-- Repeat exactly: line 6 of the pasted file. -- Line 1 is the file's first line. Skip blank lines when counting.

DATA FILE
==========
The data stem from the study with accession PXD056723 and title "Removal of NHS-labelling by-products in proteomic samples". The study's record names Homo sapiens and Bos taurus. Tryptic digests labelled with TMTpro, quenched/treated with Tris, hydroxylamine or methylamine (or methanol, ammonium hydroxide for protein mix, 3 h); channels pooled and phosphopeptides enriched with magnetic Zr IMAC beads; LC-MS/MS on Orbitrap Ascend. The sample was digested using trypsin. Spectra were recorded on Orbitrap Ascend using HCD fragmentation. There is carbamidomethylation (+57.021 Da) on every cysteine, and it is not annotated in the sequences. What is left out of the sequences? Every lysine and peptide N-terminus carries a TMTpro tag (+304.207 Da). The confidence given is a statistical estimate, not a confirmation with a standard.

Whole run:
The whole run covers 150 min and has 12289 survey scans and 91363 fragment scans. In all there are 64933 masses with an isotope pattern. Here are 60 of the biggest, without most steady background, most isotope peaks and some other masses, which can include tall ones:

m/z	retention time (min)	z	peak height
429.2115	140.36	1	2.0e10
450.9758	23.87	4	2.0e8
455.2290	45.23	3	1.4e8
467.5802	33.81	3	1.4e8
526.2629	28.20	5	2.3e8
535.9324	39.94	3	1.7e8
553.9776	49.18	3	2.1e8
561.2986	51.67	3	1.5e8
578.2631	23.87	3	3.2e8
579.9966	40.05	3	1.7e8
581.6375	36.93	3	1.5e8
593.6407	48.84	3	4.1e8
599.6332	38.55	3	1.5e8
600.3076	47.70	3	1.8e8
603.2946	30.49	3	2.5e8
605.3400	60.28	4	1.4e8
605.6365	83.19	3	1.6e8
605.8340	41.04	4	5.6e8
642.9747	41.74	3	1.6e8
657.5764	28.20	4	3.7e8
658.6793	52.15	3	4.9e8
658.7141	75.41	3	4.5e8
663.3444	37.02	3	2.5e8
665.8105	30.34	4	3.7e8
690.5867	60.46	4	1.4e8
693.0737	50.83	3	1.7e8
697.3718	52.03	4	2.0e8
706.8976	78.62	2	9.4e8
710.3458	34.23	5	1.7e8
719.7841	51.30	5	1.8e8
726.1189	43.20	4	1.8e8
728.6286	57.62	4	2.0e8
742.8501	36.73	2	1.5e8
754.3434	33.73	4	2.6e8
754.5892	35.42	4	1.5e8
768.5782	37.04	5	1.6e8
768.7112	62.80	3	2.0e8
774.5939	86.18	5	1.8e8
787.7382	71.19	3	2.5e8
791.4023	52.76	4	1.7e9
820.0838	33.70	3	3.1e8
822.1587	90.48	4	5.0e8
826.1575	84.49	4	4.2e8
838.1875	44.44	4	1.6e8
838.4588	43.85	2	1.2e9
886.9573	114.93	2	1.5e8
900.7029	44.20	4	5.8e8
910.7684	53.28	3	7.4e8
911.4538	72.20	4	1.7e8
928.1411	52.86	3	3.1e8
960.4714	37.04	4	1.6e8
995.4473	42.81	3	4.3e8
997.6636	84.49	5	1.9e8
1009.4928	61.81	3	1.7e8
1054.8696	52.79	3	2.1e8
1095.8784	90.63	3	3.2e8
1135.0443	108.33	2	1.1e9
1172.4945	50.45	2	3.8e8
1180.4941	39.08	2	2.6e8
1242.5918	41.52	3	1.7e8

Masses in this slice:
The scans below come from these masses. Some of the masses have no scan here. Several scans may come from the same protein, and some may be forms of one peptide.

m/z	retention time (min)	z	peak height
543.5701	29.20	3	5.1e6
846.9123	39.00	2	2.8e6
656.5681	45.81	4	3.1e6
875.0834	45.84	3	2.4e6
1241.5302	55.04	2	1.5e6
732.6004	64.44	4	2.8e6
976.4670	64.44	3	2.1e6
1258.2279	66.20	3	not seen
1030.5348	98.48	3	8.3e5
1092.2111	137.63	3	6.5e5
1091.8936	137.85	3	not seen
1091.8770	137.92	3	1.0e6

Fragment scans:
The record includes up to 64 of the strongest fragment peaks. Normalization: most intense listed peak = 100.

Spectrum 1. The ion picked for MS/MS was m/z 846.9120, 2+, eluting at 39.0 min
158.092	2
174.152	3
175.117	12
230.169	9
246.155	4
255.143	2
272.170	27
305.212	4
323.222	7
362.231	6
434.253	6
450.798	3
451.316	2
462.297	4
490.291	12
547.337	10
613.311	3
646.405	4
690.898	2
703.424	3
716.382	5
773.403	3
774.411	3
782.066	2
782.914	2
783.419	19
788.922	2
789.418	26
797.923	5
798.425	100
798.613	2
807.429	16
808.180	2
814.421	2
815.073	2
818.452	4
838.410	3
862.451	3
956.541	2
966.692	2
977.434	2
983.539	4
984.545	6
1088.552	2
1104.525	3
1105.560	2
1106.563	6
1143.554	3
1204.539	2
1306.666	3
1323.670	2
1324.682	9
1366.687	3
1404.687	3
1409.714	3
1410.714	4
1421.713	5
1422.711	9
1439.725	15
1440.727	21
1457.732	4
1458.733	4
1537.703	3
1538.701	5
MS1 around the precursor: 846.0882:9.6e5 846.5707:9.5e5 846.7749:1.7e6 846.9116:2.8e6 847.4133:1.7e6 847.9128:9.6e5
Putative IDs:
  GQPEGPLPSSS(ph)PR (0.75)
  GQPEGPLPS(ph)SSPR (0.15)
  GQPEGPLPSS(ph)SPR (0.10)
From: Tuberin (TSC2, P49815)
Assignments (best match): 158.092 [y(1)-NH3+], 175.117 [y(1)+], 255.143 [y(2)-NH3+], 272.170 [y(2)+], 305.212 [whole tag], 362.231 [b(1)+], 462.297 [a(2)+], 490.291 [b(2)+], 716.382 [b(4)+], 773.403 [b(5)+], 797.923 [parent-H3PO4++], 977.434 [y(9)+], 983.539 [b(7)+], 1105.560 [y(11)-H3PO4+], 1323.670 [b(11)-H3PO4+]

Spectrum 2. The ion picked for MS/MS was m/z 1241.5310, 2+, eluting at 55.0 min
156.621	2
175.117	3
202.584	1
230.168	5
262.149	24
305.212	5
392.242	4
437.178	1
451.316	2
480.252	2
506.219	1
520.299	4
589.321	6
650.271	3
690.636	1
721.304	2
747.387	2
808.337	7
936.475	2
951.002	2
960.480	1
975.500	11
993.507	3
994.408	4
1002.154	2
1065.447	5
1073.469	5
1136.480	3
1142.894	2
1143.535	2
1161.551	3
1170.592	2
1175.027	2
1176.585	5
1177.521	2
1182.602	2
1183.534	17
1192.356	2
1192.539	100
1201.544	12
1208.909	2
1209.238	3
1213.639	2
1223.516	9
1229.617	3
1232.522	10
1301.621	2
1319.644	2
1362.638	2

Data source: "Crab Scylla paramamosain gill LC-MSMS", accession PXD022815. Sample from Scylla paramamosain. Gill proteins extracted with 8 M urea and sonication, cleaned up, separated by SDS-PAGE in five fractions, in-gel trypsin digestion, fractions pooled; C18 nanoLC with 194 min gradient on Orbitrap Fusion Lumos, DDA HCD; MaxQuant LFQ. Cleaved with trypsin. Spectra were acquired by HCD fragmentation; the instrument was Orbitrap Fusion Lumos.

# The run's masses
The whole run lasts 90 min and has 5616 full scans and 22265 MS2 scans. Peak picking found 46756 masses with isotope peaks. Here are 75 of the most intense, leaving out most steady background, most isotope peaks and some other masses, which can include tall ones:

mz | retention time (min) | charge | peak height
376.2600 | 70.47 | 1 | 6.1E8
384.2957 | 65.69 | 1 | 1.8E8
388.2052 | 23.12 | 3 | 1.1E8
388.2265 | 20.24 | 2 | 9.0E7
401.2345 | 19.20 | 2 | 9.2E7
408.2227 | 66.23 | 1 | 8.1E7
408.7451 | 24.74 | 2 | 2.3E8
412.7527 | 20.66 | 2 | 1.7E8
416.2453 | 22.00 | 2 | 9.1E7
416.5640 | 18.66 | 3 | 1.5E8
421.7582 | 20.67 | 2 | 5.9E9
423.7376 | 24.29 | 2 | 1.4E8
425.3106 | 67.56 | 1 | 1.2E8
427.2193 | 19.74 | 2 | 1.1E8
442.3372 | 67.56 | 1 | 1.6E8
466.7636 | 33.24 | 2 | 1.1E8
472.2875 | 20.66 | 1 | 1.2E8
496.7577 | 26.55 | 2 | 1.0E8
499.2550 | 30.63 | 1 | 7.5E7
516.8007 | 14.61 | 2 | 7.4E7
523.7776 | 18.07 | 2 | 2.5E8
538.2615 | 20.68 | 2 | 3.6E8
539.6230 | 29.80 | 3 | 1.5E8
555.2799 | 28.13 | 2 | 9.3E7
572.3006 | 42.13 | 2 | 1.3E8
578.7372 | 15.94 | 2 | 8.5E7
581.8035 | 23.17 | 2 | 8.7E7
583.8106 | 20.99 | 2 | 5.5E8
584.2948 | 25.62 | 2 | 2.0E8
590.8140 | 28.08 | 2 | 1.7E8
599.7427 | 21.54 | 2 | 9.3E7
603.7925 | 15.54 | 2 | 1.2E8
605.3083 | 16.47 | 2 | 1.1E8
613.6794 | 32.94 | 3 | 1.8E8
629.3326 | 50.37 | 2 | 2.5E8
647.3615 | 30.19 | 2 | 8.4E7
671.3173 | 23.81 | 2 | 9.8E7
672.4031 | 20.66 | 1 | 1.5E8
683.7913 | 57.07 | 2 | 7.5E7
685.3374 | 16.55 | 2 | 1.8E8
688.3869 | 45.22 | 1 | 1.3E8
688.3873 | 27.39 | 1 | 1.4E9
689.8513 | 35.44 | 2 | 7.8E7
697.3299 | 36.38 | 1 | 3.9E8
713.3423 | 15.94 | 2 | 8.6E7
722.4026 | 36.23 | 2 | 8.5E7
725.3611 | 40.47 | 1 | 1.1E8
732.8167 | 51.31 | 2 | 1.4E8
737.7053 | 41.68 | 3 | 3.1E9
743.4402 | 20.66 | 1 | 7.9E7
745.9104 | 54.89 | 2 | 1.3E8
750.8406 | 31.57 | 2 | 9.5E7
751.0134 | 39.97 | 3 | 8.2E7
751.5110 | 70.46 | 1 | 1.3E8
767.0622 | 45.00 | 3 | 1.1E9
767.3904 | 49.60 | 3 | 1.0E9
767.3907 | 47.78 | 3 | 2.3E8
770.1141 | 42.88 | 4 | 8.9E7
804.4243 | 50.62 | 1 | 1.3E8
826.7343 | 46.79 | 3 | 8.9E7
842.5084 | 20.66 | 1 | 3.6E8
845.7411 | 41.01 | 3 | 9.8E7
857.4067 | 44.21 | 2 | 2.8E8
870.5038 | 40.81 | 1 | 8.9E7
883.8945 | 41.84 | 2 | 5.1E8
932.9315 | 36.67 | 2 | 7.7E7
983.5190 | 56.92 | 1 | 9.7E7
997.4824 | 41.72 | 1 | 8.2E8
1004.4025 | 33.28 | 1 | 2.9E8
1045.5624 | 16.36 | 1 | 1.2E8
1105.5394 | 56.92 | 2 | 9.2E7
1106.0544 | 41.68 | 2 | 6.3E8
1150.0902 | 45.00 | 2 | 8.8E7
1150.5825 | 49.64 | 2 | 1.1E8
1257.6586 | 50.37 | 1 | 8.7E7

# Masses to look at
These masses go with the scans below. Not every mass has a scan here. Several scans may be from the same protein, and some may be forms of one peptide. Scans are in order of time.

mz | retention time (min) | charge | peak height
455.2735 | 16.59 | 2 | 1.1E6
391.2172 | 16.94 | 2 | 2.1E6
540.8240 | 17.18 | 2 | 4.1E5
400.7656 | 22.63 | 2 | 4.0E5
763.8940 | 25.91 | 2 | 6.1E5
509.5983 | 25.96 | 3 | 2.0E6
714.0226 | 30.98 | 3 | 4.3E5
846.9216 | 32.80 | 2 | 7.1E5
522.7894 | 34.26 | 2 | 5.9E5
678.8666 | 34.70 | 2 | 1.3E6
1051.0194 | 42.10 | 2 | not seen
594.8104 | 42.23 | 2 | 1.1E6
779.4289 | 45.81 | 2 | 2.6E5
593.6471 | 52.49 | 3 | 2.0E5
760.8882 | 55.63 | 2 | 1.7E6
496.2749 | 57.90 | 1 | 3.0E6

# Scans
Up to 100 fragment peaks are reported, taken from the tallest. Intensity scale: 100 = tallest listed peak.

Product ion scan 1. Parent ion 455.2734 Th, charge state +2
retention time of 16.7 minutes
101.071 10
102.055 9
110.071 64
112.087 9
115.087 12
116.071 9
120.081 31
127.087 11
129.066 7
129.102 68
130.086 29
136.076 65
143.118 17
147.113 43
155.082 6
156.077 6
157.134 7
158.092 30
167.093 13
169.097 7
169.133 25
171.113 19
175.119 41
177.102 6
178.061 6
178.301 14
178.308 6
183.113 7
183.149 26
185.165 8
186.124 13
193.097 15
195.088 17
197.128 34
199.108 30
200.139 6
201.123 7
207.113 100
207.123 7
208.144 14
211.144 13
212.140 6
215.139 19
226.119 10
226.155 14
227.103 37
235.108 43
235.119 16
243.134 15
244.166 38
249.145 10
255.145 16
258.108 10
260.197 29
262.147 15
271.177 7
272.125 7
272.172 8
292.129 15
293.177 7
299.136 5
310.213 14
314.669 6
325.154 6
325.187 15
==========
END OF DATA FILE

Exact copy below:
450.9758	23.87	4	2.0e8